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Beethoven, L. Van: Sonata No. 1 in F minor, Op. 2 No. 1
Beethoven, L. Van: Sonata No. 2 in D major, Op. 2 No. 2
Beethoven, L. Van: Sonata No. 3 in C major, Op. 2 No. 3
Beethoven’s Opus 2, published in Wien in March 1796, is the first work in which the composer’s strong personality is declared.
Accordingly to Carli Ballola, Piano Sonatas Op. 2 are the manifesto of the style that the composer achieved in the early XVIII century and that will be characterizing of the following years: this is, according to Lenz, the so-called "Early Beethovenian period".
Important aspects affect the form: the Sonatas are now - differently from Haydn, Clementi and Mozart’s Sonatas - structured in four movements. For the first time, Beethoven starts an expansion and a development of the forma-sonata, concerning to the structure of dynamics and rhythm, and to the dialectic of transitions; it follows that the treatment of the pianistic matter turns out to be more psychological than reminding to a frivolous style.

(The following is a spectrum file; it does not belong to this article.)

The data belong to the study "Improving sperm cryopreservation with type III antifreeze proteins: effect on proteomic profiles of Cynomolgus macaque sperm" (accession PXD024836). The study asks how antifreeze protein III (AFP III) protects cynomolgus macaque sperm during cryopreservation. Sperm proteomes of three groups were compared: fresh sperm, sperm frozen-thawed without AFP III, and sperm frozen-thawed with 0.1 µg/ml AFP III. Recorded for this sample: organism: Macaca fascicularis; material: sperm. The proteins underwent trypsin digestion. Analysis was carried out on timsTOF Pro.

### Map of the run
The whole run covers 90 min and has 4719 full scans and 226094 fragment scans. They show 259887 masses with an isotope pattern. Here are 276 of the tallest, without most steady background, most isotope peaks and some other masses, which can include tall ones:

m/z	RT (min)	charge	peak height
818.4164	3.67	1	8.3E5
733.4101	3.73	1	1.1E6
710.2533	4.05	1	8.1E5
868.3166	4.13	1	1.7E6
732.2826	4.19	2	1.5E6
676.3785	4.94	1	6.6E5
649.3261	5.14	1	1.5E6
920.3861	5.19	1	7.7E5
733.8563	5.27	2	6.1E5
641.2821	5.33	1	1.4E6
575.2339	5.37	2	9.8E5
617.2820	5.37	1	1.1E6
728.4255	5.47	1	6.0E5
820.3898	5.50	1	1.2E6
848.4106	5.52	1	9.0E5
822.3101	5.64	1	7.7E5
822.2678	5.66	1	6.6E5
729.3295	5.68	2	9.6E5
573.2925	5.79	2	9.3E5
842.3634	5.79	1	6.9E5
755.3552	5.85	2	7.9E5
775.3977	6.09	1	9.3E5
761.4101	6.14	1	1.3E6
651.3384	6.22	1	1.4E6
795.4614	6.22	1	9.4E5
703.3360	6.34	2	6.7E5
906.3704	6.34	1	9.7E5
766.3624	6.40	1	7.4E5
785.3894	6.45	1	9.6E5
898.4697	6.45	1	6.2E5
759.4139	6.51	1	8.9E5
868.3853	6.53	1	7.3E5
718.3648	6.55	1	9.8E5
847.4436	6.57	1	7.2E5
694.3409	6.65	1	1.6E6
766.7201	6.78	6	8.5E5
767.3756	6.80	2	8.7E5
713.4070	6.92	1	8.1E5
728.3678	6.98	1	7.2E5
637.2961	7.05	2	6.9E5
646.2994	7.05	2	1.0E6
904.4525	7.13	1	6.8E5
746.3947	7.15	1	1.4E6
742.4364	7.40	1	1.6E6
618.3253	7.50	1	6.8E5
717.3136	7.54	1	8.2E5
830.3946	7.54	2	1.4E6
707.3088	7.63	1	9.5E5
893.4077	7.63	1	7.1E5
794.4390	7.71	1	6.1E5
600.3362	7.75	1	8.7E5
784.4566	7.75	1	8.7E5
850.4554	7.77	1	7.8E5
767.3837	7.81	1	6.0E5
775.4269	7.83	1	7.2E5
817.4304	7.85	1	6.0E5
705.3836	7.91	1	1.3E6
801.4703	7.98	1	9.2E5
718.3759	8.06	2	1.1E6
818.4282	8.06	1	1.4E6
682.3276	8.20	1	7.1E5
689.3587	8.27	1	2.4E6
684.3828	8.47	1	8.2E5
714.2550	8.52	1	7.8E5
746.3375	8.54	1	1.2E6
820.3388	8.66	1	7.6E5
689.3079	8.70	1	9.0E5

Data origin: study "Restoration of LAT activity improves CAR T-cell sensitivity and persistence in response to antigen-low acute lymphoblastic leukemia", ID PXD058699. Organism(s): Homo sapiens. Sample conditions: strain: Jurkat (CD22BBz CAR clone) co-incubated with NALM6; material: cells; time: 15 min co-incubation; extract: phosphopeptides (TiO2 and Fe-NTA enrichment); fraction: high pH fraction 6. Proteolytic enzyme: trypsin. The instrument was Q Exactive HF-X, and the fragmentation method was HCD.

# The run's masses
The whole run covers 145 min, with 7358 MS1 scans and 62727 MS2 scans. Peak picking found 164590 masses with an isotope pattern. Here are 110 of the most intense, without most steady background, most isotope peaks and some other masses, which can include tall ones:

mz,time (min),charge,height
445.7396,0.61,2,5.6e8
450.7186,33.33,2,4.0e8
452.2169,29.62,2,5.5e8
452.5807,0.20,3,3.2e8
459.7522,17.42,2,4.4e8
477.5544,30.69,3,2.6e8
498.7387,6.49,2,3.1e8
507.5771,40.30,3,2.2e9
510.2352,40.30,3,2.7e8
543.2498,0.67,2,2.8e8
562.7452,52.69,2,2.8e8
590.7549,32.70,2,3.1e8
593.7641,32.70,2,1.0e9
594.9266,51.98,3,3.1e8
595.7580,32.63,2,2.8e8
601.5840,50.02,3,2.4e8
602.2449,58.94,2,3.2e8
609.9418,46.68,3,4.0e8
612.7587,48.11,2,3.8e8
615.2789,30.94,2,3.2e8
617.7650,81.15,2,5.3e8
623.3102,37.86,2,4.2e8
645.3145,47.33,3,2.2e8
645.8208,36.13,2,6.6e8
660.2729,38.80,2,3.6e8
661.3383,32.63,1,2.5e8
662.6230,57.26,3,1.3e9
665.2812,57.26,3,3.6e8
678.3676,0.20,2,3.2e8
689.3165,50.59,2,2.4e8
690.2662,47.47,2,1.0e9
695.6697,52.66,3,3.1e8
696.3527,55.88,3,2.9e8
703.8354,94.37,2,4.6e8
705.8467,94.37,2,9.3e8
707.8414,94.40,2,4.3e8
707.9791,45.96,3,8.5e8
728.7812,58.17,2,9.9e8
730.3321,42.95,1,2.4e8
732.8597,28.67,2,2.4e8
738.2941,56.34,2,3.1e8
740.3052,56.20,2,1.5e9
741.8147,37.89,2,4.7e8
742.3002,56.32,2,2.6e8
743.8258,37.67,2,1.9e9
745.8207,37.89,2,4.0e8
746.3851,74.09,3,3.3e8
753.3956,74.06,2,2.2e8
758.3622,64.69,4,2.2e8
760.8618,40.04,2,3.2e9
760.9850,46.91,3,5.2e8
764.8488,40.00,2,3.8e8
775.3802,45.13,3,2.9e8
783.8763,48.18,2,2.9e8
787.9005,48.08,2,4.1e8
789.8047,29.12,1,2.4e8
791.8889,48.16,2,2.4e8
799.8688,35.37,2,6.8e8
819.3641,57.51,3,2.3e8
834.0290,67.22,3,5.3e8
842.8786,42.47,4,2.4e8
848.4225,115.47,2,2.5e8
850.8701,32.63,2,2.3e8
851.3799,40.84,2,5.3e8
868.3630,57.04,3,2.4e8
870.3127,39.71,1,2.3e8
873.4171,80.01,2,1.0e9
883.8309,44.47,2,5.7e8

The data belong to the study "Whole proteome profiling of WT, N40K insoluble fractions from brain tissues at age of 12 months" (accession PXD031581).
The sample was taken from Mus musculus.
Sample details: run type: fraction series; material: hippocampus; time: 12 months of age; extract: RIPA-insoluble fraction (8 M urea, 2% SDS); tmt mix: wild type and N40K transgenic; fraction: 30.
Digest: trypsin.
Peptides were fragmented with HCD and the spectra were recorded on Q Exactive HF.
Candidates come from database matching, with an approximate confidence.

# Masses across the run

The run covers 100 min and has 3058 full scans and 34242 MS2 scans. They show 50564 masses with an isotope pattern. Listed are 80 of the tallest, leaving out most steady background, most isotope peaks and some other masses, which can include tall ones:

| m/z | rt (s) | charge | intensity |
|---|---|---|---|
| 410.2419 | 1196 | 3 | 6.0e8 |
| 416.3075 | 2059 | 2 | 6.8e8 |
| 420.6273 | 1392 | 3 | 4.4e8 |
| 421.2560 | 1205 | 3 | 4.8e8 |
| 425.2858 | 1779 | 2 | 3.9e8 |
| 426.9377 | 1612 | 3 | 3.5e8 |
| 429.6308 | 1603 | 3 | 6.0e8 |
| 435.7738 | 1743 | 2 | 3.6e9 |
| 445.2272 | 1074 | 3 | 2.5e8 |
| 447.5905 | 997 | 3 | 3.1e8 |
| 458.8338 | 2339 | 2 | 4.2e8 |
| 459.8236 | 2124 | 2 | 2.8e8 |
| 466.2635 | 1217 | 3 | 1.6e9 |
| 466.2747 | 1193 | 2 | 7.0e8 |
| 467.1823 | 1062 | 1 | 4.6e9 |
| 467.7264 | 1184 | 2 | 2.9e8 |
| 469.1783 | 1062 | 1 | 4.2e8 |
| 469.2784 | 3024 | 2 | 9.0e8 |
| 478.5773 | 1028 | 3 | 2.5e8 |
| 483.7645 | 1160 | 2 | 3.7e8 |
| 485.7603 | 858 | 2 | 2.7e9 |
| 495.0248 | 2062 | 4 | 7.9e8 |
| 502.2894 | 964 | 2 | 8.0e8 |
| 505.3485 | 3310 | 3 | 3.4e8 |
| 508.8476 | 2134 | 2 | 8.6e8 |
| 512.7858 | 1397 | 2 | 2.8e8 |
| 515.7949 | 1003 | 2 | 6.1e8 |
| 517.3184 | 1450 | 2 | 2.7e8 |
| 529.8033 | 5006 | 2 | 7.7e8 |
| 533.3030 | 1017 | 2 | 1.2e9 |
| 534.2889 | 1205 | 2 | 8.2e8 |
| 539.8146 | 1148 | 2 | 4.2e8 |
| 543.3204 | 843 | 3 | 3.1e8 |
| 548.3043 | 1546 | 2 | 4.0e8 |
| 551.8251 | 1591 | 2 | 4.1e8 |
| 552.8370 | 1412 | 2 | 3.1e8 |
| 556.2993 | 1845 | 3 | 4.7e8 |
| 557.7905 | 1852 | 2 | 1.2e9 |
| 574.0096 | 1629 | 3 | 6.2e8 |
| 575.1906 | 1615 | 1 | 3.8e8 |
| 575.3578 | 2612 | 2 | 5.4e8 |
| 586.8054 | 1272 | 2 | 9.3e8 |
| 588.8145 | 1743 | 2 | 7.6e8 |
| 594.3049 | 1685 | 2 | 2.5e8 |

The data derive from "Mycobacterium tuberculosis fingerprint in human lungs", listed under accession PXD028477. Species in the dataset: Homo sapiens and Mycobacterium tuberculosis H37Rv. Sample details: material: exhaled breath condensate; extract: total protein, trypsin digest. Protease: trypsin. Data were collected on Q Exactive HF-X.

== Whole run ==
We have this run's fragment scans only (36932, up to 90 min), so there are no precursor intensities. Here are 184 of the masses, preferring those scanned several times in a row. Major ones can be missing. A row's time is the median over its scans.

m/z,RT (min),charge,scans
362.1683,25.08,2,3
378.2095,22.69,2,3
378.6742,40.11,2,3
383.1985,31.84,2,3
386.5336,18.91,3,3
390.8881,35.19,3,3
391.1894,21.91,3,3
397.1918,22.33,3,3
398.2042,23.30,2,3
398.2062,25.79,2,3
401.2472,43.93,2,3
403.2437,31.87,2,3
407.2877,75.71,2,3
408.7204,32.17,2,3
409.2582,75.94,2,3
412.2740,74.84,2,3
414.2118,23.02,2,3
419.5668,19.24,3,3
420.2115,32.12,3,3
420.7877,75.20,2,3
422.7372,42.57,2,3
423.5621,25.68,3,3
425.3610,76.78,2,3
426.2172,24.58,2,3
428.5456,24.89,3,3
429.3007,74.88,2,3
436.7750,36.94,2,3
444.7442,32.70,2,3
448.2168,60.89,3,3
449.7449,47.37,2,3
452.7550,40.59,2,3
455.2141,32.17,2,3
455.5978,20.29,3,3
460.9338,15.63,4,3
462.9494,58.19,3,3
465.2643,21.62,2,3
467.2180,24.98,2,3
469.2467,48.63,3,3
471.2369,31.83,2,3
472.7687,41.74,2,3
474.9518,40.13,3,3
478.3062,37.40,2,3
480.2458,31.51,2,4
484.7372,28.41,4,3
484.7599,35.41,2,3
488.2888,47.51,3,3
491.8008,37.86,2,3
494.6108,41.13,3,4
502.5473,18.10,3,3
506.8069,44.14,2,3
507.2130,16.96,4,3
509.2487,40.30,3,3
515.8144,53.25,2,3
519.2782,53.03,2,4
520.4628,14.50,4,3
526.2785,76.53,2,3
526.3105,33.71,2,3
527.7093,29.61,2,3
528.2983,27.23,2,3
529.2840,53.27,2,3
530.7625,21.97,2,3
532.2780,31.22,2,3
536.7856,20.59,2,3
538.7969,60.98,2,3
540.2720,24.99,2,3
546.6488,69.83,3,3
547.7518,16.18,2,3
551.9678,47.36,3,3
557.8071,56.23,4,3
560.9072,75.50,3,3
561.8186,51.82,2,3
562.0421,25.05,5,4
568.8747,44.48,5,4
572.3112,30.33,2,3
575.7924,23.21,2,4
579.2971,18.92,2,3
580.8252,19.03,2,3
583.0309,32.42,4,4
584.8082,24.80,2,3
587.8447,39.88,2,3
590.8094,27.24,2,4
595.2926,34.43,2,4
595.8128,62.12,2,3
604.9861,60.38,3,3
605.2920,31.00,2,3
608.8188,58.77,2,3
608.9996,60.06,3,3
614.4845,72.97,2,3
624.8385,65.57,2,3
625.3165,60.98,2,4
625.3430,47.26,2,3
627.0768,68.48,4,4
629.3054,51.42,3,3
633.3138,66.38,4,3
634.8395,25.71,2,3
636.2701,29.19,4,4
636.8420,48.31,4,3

About Maurizio Zaccaria (AE17032 Gerhswin, G.: Complete Published Piano Works; AE15003 Massenet, J.: Complete Piano Works; OC18011B Beethoven, L. Van: Piano Sonatas Opp. 26, 28, 49, 90) renowned pianist Aldo Ciccolini wrote "he is a pianist endowed with rare technical and musical means."
The recording has been made using a pair of Brüel & Kjær microphones combined with Prism Sound equipment, and a brand-new Steinway D-274.
Recorded @ Saletta acustica 'Eric James', Pove del Grappa,